which settings in WLED need to change?

Here’s a list of WLED settings to check or change –

  • as above you must add your wifi details to WLED. You can set a fixed IP address for this if like me you fail to find WLED on your network.
  • go to User interface and change the ‘server description’ to ‘staircase’. I named mine ‘staircase65’ to remind me that the IP address is say,
  • go to the LED settings and enter here the number of LEDs on your LED strip
  • ensure that the GPIO to trigger the lights is set to GPIO2 (this is the pin you connect to the green wire on the LED strip). It is very important to know that the LED strip is directional meaning that it has a start end and a finish end.
  • under sound input settings enter the GPIO pins that you used on the microphone sensor – as shown below these will match the wiring diagram above.
  • optional fun: under sync interfaces go to ‘audio sync’ and enter the mode as send/receive/disabled. The reason is that if you have you have other LED strips running WLED these can be set to respond to the staircase microphone.

have a play – connect to Home Assistant

What begins now is a learning curve to get one’s head round two variables: the LED effect and its colours. Go to the IP address of your WLED device using a browser and play with the colours and effects. The colour Black is useful – it’s the background! The effects that respond to sounds are labelled so. Don’t be concerned if effects, such as one named ‘Noisefire’ insists on using its own fire-like colours. The settings for the gain or sensitivity to sound can be changed.

If you have Home Assistant running on a Raspberry Pi your WLED controller should be discovered so you can add it to the Home Assistant dashboard and control it from there. If the WLED isn’t discovered you’ll add it manually (Integrations > WLED > enter IP address of the WLED controller). (As you add presets to WLED (below) Home Assistant will pick these up. You can change presets* with Service > Select Next or use a Service Select <name of preset> as below).

create preset colors and effects and set a default preset

After COLORS and EFFECTS the next most useful feature allows you to memorise your choices as PRESETS. Go to the IP address of your WLED device and set colours and an effect that you want remembered as a default staircase preset. Click PRESET to save the settings as say, preset number 1. Now go to CONFIG > LED & Hardware setup and find the section shown below. If you save this, when the power goes and returns your staircase lights will start using your chosen preset.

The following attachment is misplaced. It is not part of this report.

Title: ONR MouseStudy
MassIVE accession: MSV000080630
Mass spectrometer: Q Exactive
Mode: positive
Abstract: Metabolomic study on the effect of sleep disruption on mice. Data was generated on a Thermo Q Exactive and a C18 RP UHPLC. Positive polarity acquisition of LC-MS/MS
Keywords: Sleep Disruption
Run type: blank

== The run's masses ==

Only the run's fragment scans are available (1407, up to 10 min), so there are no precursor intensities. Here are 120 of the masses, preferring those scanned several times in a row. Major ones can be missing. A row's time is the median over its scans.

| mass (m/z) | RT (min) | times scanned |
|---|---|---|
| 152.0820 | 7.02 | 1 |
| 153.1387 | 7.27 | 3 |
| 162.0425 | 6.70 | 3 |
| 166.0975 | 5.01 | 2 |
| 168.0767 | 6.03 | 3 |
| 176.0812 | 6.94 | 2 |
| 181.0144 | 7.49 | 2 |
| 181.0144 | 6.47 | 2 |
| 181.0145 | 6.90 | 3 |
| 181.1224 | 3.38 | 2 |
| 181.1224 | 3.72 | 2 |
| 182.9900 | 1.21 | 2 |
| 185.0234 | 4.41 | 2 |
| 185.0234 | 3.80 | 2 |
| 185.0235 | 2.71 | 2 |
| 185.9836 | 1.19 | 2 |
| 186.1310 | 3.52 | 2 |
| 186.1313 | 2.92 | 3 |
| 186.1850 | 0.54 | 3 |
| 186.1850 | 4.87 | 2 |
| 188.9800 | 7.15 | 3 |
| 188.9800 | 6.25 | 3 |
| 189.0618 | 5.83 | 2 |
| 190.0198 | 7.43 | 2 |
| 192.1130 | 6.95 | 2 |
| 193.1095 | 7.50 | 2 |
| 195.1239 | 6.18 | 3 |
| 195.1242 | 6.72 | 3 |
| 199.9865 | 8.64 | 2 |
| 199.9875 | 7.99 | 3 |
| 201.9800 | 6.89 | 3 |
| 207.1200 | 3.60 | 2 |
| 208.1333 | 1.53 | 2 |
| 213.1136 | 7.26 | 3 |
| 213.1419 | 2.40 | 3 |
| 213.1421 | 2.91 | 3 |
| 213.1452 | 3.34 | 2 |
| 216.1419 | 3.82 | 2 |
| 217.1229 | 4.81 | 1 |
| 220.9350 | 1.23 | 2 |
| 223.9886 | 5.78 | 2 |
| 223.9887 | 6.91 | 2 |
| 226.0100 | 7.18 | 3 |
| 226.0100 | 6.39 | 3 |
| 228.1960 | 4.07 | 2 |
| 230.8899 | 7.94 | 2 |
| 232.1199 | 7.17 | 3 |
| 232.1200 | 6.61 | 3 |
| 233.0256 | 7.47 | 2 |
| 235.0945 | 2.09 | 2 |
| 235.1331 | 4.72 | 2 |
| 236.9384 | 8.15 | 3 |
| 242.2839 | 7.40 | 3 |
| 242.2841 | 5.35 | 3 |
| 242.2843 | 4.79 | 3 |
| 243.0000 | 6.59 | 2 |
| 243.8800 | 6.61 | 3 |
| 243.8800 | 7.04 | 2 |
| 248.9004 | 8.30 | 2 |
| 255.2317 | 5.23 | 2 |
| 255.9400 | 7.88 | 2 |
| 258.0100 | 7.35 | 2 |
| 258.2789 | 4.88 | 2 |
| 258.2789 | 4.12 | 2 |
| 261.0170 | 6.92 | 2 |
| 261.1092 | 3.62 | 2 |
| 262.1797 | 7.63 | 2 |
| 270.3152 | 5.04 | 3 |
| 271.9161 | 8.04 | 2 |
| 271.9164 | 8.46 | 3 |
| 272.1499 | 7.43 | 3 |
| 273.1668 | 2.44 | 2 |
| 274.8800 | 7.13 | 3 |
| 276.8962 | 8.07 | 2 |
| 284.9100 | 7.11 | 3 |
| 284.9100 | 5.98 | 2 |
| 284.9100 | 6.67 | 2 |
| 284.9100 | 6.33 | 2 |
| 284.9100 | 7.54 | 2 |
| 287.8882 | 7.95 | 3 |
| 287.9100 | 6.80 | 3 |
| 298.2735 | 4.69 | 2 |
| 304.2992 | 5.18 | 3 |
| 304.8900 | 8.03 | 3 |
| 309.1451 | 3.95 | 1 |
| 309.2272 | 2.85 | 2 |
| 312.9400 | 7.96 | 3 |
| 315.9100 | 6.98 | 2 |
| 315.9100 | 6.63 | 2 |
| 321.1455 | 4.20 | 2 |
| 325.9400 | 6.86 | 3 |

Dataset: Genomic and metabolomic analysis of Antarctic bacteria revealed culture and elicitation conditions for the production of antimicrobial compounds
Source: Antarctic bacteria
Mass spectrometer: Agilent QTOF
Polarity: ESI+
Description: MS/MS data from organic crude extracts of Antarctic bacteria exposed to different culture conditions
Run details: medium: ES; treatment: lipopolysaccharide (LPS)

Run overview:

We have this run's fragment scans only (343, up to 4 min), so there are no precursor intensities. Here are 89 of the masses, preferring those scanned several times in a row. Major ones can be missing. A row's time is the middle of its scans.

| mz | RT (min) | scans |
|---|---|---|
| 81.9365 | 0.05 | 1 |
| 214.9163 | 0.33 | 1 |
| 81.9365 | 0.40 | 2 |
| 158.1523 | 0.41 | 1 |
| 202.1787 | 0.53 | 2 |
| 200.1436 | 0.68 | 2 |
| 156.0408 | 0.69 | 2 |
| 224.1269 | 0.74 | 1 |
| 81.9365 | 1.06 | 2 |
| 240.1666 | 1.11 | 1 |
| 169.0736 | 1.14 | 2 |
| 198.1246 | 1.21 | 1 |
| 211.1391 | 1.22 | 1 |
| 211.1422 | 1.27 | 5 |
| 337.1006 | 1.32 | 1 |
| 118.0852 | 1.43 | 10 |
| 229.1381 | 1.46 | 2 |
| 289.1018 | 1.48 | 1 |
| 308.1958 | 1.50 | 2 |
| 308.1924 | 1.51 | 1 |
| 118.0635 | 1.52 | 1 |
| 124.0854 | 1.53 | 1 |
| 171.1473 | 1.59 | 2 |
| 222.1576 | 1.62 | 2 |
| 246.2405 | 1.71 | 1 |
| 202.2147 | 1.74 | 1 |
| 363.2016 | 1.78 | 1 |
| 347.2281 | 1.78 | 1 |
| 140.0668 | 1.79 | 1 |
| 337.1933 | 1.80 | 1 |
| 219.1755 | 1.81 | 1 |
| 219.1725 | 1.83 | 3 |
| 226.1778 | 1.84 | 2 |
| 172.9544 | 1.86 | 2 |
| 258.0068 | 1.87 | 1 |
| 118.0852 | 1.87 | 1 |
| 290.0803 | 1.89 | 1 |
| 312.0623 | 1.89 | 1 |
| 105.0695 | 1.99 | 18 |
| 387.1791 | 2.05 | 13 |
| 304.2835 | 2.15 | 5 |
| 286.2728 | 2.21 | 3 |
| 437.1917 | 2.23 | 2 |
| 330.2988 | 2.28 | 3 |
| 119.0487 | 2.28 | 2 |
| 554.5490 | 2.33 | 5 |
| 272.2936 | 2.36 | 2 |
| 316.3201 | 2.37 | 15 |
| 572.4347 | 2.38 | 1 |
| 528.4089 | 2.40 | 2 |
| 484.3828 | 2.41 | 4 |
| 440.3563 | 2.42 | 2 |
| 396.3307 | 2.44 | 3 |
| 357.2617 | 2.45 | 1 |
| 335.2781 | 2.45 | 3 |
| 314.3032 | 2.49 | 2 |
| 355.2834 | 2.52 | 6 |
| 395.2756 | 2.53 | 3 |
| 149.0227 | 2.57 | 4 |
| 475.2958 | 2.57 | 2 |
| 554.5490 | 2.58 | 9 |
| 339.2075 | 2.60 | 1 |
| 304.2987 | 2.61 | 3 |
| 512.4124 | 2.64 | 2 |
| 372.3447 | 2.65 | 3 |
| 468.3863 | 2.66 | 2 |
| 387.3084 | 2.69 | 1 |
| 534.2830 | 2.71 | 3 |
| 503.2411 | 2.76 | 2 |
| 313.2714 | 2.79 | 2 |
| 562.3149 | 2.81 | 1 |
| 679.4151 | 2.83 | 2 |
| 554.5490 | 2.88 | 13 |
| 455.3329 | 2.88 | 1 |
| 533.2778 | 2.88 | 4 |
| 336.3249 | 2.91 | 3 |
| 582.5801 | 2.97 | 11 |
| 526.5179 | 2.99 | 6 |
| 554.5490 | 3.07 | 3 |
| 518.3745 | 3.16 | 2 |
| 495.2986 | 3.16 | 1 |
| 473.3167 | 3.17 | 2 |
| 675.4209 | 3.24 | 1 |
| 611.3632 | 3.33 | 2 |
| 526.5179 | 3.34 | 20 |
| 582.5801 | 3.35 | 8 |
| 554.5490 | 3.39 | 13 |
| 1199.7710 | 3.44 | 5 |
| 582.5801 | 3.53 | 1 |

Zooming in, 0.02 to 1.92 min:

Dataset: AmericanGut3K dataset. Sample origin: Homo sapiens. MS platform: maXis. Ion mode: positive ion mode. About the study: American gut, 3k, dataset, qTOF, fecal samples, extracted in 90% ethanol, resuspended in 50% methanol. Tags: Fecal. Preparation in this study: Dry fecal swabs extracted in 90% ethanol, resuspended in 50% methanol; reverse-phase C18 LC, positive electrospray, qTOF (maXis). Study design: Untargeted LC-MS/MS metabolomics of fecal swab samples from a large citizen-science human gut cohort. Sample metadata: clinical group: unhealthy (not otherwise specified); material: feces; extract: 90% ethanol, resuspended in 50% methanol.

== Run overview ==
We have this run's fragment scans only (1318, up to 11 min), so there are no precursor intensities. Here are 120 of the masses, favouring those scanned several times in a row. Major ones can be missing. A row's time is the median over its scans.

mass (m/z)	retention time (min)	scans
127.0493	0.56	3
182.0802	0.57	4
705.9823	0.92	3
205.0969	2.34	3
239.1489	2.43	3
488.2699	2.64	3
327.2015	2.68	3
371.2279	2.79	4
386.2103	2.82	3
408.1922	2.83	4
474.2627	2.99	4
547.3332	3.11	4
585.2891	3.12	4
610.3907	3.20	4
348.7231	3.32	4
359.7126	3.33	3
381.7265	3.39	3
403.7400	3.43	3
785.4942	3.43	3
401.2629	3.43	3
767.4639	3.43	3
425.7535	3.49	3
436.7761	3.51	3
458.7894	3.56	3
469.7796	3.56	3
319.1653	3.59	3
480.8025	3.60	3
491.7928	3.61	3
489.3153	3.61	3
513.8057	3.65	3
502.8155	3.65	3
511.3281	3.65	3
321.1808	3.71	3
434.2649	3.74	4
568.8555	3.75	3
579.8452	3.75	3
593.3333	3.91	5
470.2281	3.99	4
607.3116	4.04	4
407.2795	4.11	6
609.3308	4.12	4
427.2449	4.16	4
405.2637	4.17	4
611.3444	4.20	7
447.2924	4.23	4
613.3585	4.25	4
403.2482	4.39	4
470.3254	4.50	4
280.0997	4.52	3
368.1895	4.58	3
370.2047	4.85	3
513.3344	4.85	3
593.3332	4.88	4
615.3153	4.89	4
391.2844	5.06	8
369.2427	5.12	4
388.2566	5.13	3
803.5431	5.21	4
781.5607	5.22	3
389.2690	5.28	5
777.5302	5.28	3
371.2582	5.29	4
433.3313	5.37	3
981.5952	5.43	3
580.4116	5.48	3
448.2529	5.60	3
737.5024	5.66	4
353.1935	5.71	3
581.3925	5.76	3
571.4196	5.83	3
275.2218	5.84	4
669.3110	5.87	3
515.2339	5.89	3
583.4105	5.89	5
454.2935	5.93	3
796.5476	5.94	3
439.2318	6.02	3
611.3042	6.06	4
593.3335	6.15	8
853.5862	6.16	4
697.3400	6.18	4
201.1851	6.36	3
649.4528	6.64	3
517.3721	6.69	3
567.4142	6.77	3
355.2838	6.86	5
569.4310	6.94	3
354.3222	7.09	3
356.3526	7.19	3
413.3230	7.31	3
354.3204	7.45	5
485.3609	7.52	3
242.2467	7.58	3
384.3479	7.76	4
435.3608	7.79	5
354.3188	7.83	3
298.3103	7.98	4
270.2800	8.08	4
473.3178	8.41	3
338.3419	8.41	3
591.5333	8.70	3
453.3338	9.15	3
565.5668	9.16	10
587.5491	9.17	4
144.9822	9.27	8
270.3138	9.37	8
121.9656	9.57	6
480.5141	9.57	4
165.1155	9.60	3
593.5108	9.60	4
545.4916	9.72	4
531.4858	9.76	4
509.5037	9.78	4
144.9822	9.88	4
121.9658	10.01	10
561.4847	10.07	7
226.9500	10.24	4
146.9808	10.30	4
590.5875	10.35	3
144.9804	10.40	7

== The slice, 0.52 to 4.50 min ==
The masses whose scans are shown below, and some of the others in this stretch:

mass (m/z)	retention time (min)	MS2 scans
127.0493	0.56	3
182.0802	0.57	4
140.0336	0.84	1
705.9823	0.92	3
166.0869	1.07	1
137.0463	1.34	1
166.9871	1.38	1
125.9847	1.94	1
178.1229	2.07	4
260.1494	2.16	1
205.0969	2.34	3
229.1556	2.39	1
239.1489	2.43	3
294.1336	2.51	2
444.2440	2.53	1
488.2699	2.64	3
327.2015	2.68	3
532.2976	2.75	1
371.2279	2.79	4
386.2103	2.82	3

Create a few presets – perhaps you want different staircase effects at night, daytime and evening?

use a timer to swop presets for different times of day

Let’s say, as suggested above you’ve saved a few favourite COLORS/EFFECTS as presets… and you now want a different preset to be active in the day, in the evening and overnight. Go to CONFIG > TIME & MACROS and find the following section in Time Setup. On each line click Enable; enter the hour; the number of the preset and the days of the week. Fill what you need and leave the rest blank. Other settings in this section allow you to ensure that WLED always knows the right time to switch presets.

Backup: if you’ve spent an unreasonable amount of time setting up WLED go to CONFIG > SECURITY & UPDATES > Backup Configuration > save the file on your PC.

what effects work well for you?

Leave a comment below – your email address will not show and it will be hidden away safely.

*Home Assistant preset switching

The first item below, which can be part of an automation or script, chooses a specific preset. The second item simply calls the next preset option. The second item will not fail when you’ve renamed a preset! See the YAML code below to use it as a script so you can add it to a button on the dashboard.

service: select.select_option
option: sound waterfall
entity_id: select.stairs35led_preset


service: select.select_next
  cycle: true
  entity_id: select.stairs35led_preset 
alias: STAIRCASE - next light pattern
  - service: select.select_next
      cycle: true
      entity_id: select.stairs35led_preset
mode: single
icon: mdi:stairs-down

Leave a Reply

Your email address will not be published. Required fields are marked *